Not to put down INSERTS. However, inserts approach the, "nuclear solution," given their expense and effort required for installation, and . . . the undesirable consequence of trapped "old oil" in the sump, as a result of an insert's "lip."

Regardless: Best wishes for oil-tight integrity in your crankcase, whatever the source of this desirable characteristic! :)

EDIT:

DISCLAIMER: I ain't never seen nothin' the likes of this; no idea of the product's effectiveness:

Here's the MOTHER of all oversize oil drain plugs (from the image):

I'm used to the CONSERVATIVE taper of conventional oversize oil drain plugs; this one's taper appears EXTREME; as stated, I've no idea of the product's effectiveness.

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CAVEAT: The OEM oil drain hole threads are M12-1.5; the 1.25 pitch might work and be easier to find, but . . . I'd be more comfortable with 1.5 pitch because; vestiges of the old threads might be of some use with the same pitch. Maybe not; might make no difference.
 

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When I was 10 yrs old, my Dad bought us kids a 1969 Honda 50 minibike that had a stripped drain. It had a rubber expansion plug in it. That plug never leaked a drop and was in it years later when the bike was sold to a neighbor kid who rode the crap out of it another 5 yrs or so. So, don't discount the value of those rubber expansion plugs. They work and work good if you can find one the proper size.
 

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For sure. Rubber expansion plugs were used on freeze plugs all the time as a permanent fix, and that’s under some pressure. I wouldn’t hesitate to use one as a drain plug, especially since the rubber would grab the case threads. It wouldn’t go anywhere. Should be fairly low profile also.
 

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Discussion Starter #16
Lol, I ended up going the “nuclear route” with the time-Sert insert and a tusk low profile plug. I’ve filled it up with oil and so far, no leaks ... I still need to fire it up and get up to temperature to verify. The process was pretty straightforward.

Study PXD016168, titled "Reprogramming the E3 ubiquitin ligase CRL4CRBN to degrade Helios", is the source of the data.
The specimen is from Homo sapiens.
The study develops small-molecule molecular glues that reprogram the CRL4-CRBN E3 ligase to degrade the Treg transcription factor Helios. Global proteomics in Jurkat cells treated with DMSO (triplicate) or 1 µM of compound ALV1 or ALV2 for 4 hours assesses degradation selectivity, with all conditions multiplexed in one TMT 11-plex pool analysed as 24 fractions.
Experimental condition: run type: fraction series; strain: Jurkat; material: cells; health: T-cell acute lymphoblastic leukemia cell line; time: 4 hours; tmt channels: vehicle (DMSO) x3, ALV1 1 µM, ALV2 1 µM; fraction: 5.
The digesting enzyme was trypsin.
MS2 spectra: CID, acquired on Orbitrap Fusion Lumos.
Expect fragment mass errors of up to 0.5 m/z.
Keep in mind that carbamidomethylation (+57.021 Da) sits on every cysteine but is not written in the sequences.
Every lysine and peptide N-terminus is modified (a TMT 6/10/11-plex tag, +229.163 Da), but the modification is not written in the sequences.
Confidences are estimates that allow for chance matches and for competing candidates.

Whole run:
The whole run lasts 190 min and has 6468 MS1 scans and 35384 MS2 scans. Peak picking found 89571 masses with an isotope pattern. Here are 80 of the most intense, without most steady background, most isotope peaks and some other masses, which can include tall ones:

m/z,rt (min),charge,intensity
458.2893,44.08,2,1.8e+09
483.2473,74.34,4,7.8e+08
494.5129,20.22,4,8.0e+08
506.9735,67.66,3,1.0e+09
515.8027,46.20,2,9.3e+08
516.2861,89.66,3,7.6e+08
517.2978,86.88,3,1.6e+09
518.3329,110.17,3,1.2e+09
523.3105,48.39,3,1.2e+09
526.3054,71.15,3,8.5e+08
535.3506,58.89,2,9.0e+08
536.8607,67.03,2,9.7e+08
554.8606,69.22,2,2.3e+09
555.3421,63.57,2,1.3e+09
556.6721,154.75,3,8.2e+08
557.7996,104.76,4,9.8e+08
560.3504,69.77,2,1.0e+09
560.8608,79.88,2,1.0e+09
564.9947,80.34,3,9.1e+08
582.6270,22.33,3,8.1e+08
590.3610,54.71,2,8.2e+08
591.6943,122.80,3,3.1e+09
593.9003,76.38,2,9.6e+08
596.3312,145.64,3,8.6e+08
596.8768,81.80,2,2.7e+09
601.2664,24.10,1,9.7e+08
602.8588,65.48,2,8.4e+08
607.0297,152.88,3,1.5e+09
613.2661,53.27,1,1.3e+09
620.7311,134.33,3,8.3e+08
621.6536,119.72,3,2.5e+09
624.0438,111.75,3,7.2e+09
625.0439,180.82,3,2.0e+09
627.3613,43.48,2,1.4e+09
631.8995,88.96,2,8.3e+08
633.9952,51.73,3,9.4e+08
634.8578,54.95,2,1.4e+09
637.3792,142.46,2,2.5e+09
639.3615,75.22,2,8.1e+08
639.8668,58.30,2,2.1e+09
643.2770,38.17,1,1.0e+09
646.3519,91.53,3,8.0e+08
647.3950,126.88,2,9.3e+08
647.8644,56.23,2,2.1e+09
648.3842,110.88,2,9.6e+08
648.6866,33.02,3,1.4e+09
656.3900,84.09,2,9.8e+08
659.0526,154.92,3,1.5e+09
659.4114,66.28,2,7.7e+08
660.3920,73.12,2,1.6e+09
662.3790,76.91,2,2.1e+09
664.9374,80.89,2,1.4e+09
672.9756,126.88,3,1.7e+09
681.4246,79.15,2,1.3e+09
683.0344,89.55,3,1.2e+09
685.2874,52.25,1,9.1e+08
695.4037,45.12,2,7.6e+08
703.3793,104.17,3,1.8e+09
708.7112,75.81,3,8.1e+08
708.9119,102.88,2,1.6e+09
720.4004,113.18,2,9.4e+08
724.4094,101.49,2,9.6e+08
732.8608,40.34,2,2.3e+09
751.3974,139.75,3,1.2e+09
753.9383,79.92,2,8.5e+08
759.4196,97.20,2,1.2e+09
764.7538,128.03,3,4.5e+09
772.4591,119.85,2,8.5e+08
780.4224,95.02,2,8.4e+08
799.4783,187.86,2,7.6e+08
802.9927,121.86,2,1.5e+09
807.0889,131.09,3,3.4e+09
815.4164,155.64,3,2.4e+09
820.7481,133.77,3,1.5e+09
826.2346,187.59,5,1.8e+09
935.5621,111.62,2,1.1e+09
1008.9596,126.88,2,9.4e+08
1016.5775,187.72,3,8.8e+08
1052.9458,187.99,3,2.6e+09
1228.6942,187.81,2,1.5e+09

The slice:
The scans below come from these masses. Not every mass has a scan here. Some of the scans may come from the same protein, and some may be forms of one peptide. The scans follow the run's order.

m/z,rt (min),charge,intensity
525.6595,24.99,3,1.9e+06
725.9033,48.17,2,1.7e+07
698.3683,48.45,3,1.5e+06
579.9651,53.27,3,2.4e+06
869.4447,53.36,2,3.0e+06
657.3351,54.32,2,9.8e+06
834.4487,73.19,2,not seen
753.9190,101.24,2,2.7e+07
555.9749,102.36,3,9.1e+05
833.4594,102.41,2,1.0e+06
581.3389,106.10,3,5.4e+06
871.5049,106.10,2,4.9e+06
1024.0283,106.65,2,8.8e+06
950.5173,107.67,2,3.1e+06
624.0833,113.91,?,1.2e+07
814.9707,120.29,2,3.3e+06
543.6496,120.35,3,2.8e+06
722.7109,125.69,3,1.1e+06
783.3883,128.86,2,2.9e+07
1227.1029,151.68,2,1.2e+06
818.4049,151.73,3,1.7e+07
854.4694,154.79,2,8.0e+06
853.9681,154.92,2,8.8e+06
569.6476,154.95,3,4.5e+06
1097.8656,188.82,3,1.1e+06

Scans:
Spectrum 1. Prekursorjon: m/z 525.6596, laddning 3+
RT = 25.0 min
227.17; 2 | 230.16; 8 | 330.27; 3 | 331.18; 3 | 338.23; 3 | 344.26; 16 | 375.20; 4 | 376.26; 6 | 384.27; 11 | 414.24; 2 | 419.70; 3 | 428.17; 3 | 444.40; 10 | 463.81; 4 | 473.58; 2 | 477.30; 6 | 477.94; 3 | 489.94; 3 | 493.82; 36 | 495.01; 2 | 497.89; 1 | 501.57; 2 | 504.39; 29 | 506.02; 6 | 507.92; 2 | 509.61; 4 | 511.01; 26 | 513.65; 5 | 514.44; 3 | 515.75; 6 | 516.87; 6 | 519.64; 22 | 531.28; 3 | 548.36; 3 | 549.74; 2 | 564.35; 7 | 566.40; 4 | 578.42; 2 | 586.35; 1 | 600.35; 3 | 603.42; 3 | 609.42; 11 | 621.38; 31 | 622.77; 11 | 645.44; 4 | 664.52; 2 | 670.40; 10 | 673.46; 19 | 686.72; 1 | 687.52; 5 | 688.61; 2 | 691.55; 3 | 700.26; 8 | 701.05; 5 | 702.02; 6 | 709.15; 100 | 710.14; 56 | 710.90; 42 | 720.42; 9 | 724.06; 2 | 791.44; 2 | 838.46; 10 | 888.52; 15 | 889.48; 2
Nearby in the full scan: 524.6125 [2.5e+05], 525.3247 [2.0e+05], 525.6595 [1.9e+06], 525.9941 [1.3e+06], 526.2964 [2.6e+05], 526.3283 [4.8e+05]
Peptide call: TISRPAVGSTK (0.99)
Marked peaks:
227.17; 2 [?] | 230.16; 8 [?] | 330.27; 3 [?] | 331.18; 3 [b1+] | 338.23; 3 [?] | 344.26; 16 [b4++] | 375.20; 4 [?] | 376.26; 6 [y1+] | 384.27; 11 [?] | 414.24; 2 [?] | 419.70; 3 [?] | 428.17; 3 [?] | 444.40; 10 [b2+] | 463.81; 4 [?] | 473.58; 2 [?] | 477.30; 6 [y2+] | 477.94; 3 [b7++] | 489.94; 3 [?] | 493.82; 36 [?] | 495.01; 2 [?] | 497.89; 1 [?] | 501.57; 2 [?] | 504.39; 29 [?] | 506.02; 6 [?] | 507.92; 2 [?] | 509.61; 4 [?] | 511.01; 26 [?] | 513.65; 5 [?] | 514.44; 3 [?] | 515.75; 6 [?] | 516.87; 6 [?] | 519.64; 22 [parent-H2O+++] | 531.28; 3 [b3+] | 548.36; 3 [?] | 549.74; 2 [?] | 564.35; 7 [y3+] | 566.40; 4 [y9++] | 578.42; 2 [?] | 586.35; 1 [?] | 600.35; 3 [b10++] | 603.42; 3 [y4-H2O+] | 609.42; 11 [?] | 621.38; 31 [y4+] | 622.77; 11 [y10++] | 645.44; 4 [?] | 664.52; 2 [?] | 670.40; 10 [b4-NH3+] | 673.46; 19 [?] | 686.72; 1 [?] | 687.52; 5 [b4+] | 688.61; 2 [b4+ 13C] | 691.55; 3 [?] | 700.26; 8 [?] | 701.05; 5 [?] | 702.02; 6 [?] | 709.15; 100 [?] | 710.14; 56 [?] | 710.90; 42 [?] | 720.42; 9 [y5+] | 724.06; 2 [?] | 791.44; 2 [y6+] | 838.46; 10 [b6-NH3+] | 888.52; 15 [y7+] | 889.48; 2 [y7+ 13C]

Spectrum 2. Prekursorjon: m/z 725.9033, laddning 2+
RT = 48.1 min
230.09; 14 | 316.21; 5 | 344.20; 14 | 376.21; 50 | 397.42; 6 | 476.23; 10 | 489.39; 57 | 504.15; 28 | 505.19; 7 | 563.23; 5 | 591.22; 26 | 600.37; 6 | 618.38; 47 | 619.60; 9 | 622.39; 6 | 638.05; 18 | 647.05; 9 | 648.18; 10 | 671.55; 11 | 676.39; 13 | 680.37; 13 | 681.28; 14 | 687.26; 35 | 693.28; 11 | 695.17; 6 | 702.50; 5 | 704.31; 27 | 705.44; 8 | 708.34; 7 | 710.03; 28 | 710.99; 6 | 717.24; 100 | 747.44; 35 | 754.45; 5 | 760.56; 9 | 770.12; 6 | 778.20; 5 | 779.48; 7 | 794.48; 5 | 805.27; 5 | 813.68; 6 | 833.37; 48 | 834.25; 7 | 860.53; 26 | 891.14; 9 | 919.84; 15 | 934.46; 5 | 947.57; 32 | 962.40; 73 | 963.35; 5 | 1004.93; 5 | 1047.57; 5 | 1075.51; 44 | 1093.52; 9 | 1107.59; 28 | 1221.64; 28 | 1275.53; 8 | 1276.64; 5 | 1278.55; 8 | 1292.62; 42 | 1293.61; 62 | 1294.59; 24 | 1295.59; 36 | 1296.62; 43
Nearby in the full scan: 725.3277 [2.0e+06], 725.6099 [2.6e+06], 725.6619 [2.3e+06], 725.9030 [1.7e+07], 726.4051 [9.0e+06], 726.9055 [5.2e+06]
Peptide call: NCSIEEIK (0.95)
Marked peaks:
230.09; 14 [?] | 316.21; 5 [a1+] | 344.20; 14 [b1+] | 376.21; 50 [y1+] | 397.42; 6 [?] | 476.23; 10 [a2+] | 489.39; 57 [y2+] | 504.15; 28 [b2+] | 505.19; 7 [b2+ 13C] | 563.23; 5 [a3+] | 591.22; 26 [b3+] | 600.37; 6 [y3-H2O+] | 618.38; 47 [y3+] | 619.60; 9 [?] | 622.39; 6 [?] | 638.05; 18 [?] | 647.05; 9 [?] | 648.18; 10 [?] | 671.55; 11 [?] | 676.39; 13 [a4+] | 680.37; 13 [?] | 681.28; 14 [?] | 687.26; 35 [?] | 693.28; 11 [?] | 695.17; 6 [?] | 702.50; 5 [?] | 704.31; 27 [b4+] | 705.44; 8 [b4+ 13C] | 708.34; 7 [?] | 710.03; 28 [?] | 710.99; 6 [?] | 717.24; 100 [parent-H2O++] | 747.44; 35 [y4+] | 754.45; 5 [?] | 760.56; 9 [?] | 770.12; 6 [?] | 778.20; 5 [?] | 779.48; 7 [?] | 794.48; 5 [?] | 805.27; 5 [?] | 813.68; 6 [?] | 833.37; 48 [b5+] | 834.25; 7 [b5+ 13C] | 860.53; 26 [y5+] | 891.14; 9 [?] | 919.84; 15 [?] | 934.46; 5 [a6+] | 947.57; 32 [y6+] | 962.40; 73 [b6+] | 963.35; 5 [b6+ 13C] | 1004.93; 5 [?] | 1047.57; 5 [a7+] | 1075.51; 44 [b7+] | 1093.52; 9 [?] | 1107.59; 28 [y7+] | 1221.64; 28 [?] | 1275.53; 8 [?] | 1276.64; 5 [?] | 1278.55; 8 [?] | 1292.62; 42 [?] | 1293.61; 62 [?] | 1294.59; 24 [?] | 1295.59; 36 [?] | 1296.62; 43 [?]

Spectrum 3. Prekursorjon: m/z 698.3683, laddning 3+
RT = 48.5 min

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Time serts are much better than helicoils at least as far as I'm concerned. I have never used them for a drain plug, but for stripped threads in a sparkplug hole they are king in my book.
 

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Lol, I ended up going the “nuclear route” with the time-Sert insert and a tusk low profile plug. I’ve filled it up with oil and so far, no leaks ... I still need to fire it up and get up to temperature to verify. The process was pretty straightforward.
You spend far too lavishly to ever be a true, authentic, KLRista, TryAgain! :)
 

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The tapered plug which Damocles showed from Amazon will SPLIT an aluminum KLR engine case WIDE-OPEN, probably most other motorcycle engine cases also!

DON'T Use that one!
 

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The tapered plug which Damocles showed from Amazon will SPLIT an aluminum KLR engine case WIDE-OPEN, probably most other motorcycle engine cases also!

DON'T Use that one!
Maybe so; I've no experience nor observation with such an extremely tapered oversize plug designed for such a broad range of diameters.

The advertised range, 12 mm to 16 mm, seems rather wide, to me. Almost, "One size fits all." If one torqued down to the 16 mm diameter, from the OEM 12 mm diameter of the KLR oil drain hole, the result might be unpleasant. If, on the other hand, one stopped at the 12 mm diameter . . . the projection of the plug from the bottom of the case might present a serious ground-clearance issue.

The conservative diameter increase of conventional oversize plugs (as in, "First oversize, Second oversize) shouldn't threaten a candidate crankcase. Visually, the tapered profile and increased diameter of these plugs is hardly noticeable by sight when compared with a stock plug. Not so, with the Amazon plug pictured in the link shown in Post # 13 above.